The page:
Byron York

The issue is enormously important because Abdulmutallab, newly trained by al-Qaida in the terrorist group's latest hot spot, Yemen, likely knows things that would be useful to American anti-terrorism investigators. He's not some grizzled old terrorist who has been sitting in Guantanamo Bay since 2003 and doesn't have any new intelligence. He's fresh material. Yet he is protected by U.S. criminal law from having to answer questions.

Why? Republicans on the Judiciary Committee increasingly believe there is only one person who can answer: Attorney General Eric Holder.

It was Holder who made the decision to try 9/11 mastermind Khalid Sheikh Mohammed in a criminal trial in New York. It is Holder who has expressed his desire to grant full American constitutional rights to foreign terrorists. It is Holder who is leading the administration's sputtering effort to move some Guantanamo inmates to the United States. And it is Holder who is apparently cutting other parts of the government out of crucial terrorism decisions such as the treatment of Abdulmutallab.

"These days, all roads lead to the attorney general," says one well-placed Republican source in the Senate. "They seem to have aggregated quite a bit of power inside Main Justice." The problem is, the Holder Justice Department appears to be handling terrorism issues from a defense-attorney perspective, and doing so without the input of the government's other terrorism-fighting agencies.

That was the message of that rather stunning testimony from Blair, Leiter, Napolitano and Mueller, all of whom were out of the loop on the Adbulmutallab decision. Their accounts left a number of Republican senators shaken; as the GOP lawmakers see it, the decision to read Abdulmutallab Miranda rights -- after just 50 minutes of questioning -- was a dreadful mistake, one that could have serious consequences down the line. There should be some accountability.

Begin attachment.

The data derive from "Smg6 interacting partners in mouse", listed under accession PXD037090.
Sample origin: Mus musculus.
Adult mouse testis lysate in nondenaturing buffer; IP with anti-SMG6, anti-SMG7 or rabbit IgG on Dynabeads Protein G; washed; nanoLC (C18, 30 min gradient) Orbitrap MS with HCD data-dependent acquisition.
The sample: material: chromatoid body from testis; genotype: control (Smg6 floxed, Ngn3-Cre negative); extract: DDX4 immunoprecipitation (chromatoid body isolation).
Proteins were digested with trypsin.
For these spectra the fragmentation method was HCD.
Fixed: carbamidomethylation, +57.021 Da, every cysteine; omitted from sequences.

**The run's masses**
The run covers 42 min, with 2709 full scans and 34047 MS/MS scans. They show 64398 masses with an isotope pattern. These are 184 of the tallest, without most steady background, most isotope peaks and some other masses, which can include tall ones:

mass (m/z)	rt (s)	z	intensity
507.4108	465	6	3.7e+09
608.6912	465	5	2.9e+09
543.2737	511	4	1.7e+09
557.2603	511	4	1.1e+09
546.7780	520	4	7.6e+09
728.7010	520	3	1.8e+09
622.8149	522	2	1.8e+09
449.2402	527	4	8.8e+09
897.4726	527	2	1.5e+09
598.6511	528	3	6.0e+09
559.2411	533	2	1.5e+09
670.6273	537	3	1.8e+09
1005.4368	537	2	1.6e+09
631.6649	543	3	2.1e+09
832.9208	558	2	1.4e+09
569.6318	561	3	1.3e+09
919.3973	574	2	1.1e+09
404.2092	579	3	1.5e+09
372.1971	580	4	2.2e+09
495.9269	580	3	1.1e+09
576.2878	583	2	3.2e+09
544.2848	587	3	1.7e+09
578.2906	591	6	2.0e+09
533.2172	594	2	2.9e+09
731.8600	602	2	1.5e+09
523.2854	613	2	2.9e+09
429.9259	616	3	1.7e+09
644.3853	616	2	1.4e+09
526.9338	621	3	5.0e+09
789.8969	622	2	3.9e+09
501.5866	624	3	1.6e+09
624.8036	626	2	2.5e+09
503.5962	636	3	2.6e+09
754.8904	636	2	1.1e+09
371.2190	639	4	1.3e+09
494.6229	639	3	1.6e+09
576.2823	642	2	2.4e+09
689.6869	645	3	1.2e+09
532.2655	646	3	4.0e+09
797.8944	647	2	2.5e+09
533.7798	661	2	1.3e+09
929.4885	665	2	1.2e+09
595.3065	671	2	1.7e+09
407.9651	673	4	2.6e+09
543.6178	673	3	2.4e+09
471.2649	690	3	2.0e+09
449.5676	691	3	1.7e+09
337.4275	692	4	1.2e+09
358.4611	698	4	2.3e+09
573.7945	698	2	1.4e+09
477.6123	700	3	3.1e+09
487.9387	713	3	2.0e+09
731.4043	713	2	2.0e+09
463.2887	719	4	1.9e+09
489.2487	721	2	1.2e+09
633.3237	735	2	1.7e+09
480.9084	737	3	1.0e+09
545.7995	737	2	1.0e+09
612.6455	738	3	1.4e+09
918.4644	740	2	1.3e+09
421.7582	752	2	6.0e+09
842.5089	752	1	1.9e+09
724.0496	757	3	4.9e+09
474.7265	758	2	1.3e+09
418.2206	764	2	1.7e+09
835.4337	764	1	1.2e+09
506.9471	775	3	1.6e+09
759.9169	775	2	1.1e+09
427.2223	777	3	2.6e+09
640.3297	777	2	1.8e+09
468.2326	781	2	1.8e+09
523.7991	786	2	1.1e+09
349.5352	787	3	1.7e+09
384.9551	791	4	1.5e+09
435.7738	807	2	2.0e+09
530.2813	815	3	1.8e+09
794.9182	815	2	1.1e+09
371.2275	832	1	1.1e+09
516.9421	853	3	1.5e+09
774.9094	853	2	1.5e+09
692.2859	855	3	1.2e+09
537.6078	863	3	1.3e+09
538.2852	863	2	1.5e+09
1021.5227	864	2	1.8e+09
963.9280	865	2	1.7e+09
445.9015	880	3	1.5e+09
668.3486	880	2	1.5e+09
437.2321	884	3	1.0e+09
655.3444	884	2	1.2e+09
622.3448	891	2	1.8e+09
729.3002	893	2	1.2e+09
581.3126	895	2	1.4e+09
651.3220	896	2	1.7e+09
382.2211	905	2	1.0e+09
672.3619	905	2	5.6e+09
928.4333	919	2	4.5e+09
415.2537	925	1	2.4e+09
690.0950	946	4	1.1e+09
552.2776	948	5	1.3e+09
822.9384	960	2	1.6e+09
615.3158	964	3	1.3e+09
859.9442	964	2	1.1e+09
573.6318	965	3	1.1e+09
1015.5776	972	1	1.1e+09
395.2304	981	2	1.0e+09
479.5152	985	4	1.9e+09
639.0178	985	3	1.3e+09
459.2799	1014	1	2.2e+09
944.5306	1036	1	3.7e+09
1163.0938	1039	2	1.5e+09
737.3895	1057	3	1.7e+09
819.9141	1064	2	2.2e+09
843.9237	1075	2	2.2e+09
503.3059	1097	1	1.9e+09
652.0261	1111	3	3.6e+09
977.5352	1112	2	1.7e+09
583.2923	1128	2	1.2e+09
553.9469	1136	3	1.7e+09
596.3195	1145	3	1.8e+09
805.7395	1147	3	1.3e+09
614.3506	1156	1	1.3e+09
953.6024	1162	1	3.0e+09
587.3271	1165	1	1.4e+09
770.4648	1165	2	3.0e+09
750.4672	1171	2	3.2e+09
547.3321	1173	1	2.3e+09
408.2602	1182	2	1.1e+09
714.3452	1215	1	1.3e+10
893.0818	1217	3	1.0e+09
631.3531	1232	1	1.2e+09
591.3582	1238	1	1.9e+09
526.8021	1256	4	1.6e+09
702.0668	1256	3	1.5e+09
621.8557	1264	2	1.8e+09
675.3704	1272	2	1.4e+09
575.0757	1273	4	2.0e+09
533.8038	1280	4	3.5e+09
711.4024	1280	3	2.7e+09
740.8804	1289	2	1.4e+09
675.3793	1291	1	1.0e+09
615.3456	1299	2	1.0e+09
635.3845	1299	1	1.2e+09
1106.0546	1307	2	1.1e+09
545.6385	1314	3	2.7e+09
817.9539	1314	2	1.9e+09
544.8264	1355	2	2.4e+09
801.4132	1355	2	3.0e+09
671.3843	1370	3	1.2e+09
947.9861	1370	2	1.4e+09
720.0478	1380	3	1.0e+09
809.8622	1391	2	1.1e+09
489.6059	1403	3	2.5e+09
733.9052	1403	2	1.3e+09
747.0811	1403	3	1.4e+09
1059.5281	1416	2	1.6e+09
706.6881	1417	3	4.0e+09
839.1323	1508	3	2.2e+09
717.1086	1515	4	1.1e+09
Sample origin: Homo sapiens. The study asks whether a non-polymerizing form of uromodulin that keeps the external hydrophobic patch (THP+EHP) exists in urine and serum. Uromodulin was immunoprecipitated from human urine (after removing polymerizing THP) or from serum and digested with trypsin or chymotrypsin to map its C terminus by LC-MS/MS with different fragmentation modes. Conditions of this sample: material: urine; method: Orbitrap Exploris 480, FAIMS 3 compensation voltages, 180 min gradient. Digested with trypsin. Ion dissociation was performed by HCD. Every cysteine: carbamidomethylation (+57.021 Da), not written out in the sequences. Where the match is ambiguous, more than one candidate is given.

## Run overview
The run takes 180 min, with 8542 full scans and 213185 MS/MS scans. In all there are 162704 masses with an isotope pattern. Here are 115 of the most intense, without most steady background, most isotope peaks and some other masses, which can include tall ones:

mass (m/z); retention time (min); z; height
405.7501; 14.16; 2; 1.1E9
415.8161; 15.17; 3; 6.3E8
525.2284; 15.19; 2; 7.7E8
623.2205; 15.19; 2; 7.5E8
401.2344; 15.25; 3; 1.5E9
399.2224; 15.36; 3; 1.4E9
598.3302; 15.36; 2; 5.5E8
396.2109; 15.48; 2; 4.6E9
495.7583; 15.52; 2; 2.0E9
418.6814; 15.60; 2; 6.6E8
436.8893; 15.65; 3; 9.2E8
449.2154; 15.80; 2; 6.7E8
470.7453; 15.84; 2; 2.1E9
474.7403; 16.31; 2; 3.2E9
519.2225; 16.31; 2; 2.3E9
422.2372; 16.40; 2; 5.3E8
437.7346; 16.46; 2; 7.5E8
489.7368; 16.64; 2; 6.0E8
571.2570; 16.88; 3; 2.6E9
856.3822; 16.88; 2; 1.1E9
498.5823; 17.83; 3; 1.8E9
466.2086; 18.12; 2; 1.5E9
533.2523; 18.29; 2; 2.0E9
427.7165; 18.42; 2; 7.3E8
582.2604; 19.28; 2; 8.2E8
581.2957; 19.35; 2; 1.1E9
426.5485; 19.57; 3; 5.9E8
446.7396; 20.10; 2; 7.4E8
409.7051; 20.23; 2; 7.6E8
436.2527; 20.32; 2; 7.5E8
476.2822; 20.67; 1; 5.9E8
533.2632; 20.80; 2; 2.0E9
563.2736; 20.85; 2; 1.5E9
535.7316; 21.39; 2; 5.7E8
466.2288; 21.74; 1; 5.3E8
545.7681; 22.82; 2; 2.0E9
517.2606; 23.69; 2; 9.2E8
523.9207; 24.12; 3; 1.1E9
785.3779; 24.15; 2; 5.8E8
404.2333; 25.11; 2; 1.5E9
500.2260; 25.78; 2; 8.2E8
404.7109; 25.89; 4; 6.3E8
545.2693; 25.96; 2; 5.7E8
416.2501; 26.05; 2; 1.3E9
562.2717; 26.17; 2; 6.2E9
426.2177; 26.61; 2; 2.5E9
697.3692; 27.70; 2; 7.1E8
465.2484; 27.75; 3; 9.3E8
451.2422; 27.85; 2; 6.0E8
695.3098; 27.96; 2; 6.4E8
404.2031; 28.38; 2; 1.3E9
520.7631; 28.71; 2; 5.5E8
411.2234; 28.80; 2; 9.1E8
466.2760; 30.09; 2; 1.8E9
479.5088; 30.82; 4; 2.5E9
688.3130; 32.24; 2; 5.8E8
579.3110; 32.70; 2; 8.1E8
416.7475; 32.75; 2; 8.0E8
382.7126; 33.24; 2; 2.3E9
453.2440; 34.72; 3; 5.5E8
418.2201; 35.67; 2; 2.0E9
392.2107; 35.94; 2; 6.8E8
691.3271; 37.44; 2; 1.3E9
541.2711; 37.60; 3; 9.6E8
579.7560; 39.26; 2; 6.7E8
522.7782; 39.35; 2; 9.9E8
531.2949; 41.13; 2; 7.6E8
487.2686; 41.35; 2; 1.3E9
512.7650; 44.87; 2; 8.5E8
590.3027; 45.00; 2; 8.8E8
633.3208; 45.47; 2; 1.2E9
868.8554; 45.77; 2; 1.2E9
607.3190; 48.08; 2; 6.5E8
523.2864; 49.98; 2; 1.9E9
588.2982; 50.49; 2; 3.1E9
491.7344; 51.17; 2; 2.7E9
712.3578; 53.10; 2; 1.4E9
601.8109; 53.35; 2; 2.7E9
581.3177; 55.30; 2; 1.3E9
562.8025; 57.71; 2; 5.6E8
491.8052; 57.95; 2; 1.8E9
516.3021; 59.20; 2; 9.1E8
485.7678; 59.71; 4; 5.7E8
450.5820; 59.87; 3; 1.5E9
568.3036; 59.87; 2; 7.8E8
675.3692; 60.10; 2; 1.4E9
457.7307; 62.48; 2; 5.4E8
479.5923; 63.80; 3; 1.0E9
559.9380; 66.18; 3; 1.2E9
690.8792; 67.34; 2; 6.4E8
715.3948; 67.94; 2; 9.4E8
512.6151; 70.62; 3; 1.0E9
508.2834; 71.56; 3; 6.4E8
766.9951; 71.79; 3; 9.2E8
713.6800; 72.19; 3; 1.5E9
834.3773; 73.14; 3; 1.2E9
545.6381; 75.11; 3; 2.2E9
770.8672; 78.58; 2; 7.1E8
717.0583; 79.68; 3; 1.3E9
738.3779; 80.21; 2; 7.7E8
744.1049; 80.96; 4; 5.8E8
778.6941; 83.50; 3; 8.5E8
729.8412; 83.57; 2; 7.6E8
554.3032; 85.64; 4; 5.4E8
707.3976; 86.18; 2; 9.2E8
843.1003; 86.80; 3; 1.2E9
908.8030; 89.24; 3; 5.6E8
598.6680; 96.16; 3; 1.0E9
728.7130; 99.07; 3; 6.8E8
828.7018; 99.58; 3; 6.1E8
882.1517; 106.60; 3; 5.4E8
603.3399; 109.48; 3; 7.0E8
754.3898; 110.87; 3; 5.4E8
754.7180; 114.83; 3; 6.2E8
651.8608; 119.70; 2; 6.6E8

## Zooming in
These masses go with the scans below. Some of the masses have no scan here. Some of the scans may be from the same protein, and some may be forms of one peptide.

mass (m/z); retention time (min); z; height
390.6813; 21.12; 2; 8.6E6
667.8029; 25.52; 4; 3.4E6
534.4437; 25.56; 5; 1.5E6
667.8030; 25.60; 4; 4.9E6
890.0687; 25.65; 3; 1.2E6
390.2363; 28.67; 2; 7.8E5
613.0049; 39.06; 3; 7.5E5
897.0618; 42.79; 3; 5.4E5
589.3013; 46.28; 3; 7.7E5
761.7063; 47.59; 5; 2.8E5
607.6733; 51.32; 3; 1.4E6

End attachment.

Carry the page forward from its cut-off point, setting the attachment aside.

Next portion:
So on Jan. 21, all seven Republicans on the Judiciary Committee sent a letter to Holder asking for a full explanation: Who made the decision and why, and whether the administration now has "a protocol or policy in place for handling al-Qaida terrorists captured in the United States."

Republicans were troubled by the decision even before Senate testimony showed that major administration figures knew nothing about it. Now the lawmakers want to know what happened, and they believe the only person who can tell them is Holder.

Byron York

Byron York, chief political correspondent for The Washington Examiner